Trumpet Reviews: Yamaha YTR-2335 Bb Trumpet Review
Before we get to our review of the Yamaha YTR-2335 Bb Trumpet, the company itself, Yamaha, does not need to be introduced as a manufacturer of fine musical instruments. Whatever they turn their hand to has a real quality about it.
Established in 1887, they have become one of the giants of the music world. They produce world-class instruments that have achieved worldwide recognition. They cover all the instrument levels from starter through to professional level. At times they have sometimes deviated away from their musical roots. But instruments and music are always at the center of what they do. Even their logo is three tuning forks that are intertwined.
They are, for range and quality, the best manufacturer of instruments in the world.
The trumpet, of course, is included in their catalog. They produce this instrument from a beginner level to a professional level and everywhere in between. They are renowned for the quality of their instruments designed for beginners. We are going to take a look at one, the Yamaha YTR-2335 Bb trumpet.
Of all the musical instruments there are, in whatever genre, most are never easy to learn. Many would agree that the instruments you have to blow are the hardest. The way you blow can have such an impact on the sound. It is a skill most have to learn.
But then there is another level — instruments where the notes are changed by a change in fingering patterns and how you blow. Learning then becomes a lot harder. Add on to this the physical effort needed for the blow, and you have a tough learning curve.
Welcome to the world of the trumpet…
Anyone who has had a child who wanted to play and started to learn will sympathize. So we are sure will their neighbors.
The early days are a struggle. It cannot be played quietly, and in the beginning, the student has little control over what is going on. They are usually thankful they are getting any noise out of it at all. It is a long hard road littered with frustrations, but in the end, it is all worth it. But only just!
What can we do to make the journey as easy as possible?
Get the best student trumpet that we can. We all want to get an instrument that is cost-effective to start, but we can cut too many corners. If you buy an instrument that is so cheap, it is unplayable the student will quit before they’ve even started.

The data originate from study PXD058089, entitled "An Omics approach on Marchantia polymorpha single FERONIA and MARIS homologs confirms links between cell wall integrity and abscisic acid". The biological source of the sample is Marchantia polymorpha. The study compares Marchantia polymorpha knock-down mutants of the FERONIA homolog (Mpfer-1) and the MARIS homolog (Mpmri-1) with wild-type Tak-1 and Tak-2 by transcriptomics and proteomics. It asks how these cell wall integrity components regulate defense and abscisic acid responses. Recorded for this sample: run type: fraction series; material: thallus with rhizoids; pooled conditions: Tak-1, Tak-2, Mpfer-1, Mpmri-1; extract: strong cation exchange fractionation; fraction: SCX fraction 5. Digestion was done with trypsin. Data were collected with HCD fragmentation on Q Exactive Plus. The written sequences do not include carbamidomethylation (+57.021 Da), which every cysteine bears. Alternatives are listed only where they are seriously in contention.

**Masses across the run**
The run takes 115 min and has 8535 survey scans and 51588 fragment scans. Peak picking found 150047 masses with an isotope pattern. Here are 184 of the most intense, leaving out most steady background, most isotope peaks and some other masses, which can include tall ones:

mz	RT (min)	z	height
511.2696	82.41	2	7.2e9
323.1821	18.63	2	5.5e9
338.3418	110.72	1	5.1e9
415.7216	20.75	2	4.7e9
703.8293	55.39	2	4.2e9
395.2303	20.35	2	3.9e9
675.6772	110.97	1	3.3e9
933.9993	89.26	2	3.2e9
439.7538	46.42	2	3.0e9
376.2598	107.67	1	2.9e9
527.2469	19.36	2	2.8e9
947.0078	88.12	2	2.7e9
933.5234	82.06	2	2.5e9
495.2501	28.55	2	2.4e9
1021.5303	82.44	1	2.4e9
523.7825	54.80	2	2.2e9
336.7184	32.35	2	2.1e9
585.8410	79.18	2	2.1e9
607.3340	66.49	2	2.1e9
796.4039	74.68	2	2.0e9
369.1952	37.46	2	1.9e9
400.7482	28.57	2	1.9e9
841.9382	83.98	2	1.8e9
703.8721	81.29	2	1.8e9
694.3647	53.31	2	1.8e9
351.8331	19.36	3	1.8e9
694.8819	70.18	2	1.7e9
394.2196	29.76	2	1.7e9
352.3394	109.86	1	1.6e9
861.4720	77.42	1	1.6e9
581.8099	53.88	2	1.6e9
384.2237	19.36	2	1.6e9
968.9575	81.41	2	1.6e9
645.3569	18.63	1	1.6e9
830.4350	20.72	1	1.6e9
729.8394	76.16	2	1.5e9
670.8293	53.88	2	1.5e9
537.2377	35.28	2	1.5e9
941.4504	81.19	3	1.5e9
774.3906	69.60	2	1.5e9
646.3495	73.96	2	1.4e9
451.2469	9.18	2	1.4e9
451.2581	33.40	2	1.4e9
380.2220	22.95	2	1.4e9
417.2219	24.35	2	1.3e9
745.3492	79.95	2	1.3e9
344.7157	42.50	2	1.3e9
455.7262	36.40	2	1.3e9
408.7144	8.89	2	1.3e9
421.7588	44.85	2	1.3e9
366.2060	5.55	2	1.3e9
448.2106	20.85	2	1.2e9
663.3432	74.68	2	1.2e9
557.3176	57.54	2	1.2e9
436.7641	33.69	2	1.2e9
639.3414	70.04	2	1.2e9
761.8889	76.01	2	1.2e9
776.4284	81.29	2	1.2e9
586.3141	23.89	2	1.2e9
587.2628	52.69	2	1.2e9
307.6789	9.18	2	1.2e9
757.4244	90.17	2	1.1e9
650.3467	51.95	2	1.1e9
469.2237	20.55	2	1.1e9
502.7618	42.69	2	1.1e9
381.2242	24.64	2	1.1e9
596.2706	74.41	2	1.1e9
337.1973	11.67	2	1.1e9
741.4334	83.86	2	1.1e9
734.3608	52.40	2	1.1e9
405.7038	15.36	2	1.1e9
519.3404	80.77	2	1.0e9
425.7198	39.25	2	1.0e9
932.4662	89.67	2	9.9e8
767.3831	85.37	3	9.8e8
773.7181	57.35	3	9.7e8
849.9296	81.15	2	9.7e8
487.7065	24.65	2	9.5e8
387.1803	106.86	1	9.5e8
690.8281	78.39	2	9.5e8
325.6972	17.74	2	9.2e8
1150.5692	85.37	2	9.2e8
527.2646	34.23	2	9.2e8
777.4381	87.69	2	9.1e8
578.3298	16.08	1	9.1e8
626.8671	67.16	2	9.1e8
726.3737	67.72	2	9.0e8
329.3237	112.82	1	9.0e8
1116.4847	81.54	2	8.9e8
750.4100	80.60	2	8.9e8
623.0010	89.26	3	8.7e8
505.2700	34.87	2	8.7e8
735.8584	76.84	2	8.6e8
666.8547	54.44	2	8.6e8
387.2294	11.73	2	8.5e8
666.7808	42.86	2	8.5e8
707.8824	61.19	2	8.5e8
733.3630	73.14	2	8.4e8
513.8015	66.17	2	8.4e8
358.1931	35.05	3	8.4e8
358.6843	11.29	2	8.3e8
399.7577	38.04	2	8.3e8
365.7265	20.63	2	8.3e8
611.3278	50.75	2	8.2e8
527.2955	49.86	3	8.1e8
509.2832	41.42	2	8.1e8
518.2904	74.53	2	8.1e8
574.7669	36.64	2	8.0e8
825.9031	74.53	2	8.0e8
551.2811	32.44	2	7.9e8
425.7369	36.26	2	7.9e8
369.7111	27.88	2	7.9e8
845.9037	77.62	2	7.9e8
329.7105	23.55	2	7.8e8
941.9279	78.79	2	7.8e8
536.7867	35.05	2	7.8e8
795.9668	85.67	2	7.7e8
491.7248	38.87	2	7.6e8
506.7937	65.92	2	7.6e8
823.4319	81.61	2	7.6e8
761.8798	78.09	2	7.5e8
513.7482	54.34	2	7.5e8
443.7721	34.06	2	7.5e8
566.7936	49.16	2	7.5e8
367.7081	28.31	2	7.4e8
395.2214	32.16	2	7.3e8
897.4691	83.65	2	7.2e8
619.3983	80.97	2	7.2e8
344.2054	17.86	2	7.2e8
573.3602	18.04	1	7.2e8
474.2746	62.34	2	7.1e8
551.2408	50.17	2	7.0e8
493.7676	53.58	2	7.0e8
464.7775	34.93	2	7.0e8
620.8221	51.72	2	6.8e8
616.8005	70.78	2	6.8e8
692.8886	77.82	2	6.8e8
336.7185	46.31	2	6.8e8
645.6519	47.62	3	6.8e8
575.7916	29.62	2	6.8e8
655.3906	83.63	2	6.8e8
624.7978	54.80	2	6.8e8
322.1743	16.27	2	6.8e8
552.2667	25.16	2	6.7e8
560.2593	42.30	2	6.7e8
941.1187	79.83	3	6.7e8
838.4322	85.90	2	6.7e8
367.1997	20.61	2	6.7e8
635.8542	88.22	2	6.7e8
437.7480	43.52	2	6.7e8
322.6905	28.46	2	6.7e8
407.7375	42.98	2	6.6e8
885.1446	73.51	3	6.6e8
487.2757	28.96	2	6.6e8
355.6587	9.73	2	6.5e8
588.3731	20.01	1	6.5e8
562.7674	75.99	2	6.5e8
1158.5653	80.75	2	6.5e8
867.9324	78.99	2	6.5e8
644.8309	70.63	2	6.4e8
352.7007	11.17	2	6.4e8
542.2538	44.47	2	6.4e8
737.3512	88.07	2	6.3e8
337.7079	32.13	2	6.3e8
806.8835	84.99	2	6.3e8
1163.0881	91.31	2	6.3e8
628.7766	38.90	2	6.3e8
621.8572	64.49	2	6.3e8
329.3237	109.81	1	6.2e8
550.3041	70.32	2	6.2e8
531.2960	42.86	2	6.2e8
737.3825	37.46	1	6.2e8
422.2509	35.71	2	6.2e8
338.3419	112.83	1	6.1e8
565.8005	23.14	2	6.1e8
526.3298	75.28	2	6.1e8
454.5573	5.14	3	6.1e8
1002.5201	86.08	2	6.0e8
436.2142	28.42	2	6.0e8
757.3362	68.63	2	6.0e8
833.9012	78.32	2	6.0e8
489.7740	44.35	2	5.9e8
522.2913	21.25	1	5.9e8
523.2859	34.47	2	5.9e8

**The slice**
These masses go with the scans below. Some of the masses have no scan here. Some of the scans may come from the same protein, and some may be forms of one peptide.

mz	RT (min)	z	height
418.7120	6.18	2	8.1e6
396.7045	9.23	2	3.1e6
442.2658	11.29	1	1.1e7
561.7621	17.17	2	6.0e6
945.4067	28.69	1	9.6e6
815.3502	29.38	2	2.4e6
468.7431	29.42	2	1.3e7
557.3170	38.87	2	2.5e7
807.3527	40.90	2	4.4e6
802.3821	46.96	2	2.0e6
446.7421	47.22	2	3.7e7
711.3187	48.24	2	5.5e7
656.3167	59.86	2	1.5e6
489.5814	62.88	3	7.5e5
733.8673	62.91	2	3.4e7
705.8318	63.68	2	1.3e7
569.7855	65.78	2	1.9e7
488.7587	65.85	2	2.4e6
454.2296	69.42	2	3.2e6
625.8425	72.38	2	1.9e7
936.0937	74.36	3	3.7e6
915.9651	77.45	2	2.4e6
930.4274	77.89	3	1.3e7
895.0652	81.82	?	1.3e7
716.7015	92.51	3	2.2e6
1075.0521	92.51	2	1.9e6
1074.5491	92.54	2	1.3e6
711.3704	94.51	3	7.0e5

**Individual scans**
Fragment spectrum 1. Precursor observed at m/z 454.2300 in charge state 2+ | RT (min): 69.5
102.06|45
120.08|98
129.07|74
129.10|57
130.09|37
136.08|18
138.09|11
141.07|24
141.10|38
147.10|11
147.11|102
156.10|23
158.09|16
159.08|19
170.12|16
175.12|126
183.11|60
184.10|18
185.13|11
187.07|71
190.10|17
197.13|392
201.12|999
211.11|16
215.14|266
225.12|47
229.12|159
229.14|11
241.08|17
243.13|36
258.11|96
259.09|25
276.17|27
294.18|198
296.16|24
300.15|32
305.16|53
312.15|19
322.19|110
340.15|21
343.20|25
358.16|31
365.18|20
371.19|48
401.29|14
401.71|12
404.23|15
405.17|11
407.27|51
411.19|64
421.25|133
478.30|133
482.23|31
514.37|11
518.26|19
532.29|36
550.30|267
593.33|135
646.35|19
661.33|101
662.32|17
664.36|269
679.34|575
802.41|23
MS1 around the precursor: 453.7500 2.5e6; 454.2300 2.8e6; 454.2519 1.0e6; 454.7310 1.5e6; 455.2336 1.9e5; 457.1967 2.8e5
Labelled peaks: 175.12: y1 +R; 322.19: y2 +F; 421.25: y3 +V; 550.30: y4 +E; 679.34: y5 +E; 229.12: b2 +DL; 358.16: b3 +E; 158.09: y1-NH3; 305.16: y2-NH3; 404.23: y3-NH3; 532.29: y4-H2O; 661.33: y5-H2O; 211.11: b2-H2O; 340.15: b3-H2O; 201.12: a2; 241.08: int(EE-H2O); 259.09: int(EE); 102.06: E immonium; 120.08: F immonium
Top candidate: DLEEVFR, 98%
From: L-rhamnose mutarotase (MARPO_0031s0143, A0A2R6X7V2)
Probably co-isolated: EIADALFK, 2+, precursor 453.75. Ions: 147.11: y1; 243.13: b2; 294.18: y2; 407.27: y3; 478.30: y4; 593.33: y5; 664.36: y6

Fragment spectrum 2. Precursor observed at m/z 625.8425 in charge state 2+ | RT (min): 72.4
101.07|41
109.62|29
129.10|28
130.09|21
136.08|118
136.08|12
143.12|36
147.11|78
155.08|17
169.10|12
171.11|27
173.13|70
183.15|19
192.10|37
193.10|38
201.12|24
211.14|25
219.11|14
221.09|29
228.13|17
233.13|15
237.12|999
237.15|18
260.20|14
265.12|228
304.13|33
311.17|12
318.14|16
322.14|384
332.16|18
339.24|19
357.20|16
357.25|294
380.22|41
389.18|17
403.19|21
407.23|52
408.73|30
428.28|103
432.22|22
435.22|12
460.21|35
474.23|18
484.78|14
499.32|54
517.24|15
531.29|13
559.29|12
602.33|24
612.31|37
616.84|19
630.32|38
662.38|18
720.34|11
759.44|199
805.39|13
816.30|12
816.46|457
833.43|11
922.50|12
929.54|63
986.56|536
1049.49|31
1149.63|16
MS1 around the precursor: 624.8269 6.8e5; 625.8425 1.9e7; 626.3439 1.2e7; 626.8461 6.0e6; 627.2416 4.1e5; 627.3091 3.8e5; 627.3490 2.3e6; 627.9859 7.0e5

It isn’t like a keyboard or a guitar where one finger can pick out that first tune. Get the starter instrument right, and they will move forward reasonably quickly. And next door the ‘For Sale’ sign might come down after all. Get it wrong, and they probably won’t be playing for too long.
So, let’s take a look at an excellent instrument for beginners, the Yamaha YTR-2335 student trumpet.
This is a trumpet in B flat as most are. You may occasionally find an orchestral trumpet in C, but it is usually B flat. This instrument is designed specifically for a student or beginner, and there are design features that will not suit professional players.
There are other Yamaha trumpets for the experienced player. Having said that, this trumpet will progress with the student through to an intermediate stage. This avoids the necessity of needing to upgrade the instrument at regular intervals — a time-consuming and expensive exercise.
As a beginner’s instrument, the Yamaha YTR-2335 student trumpet is well-respected by musicians and teachers alike. It has many of the design features you will find in trumpets that cost far more. To keep costs down, some small corners have been cut, but this is Yamaha we are talking about. There are only a couple but will look at those as we go through. Yamaha does not manufacture bad instruments.
Yamaha manufactures their instruments in a variety of places. They have specialist manufacturing plants in China, Indonesia as well as in Japan. All work to the same standards and have the same levels of quality control. It, therefore, makes little difference in which country it is made. The country of manufacture will be labeled on the instrument.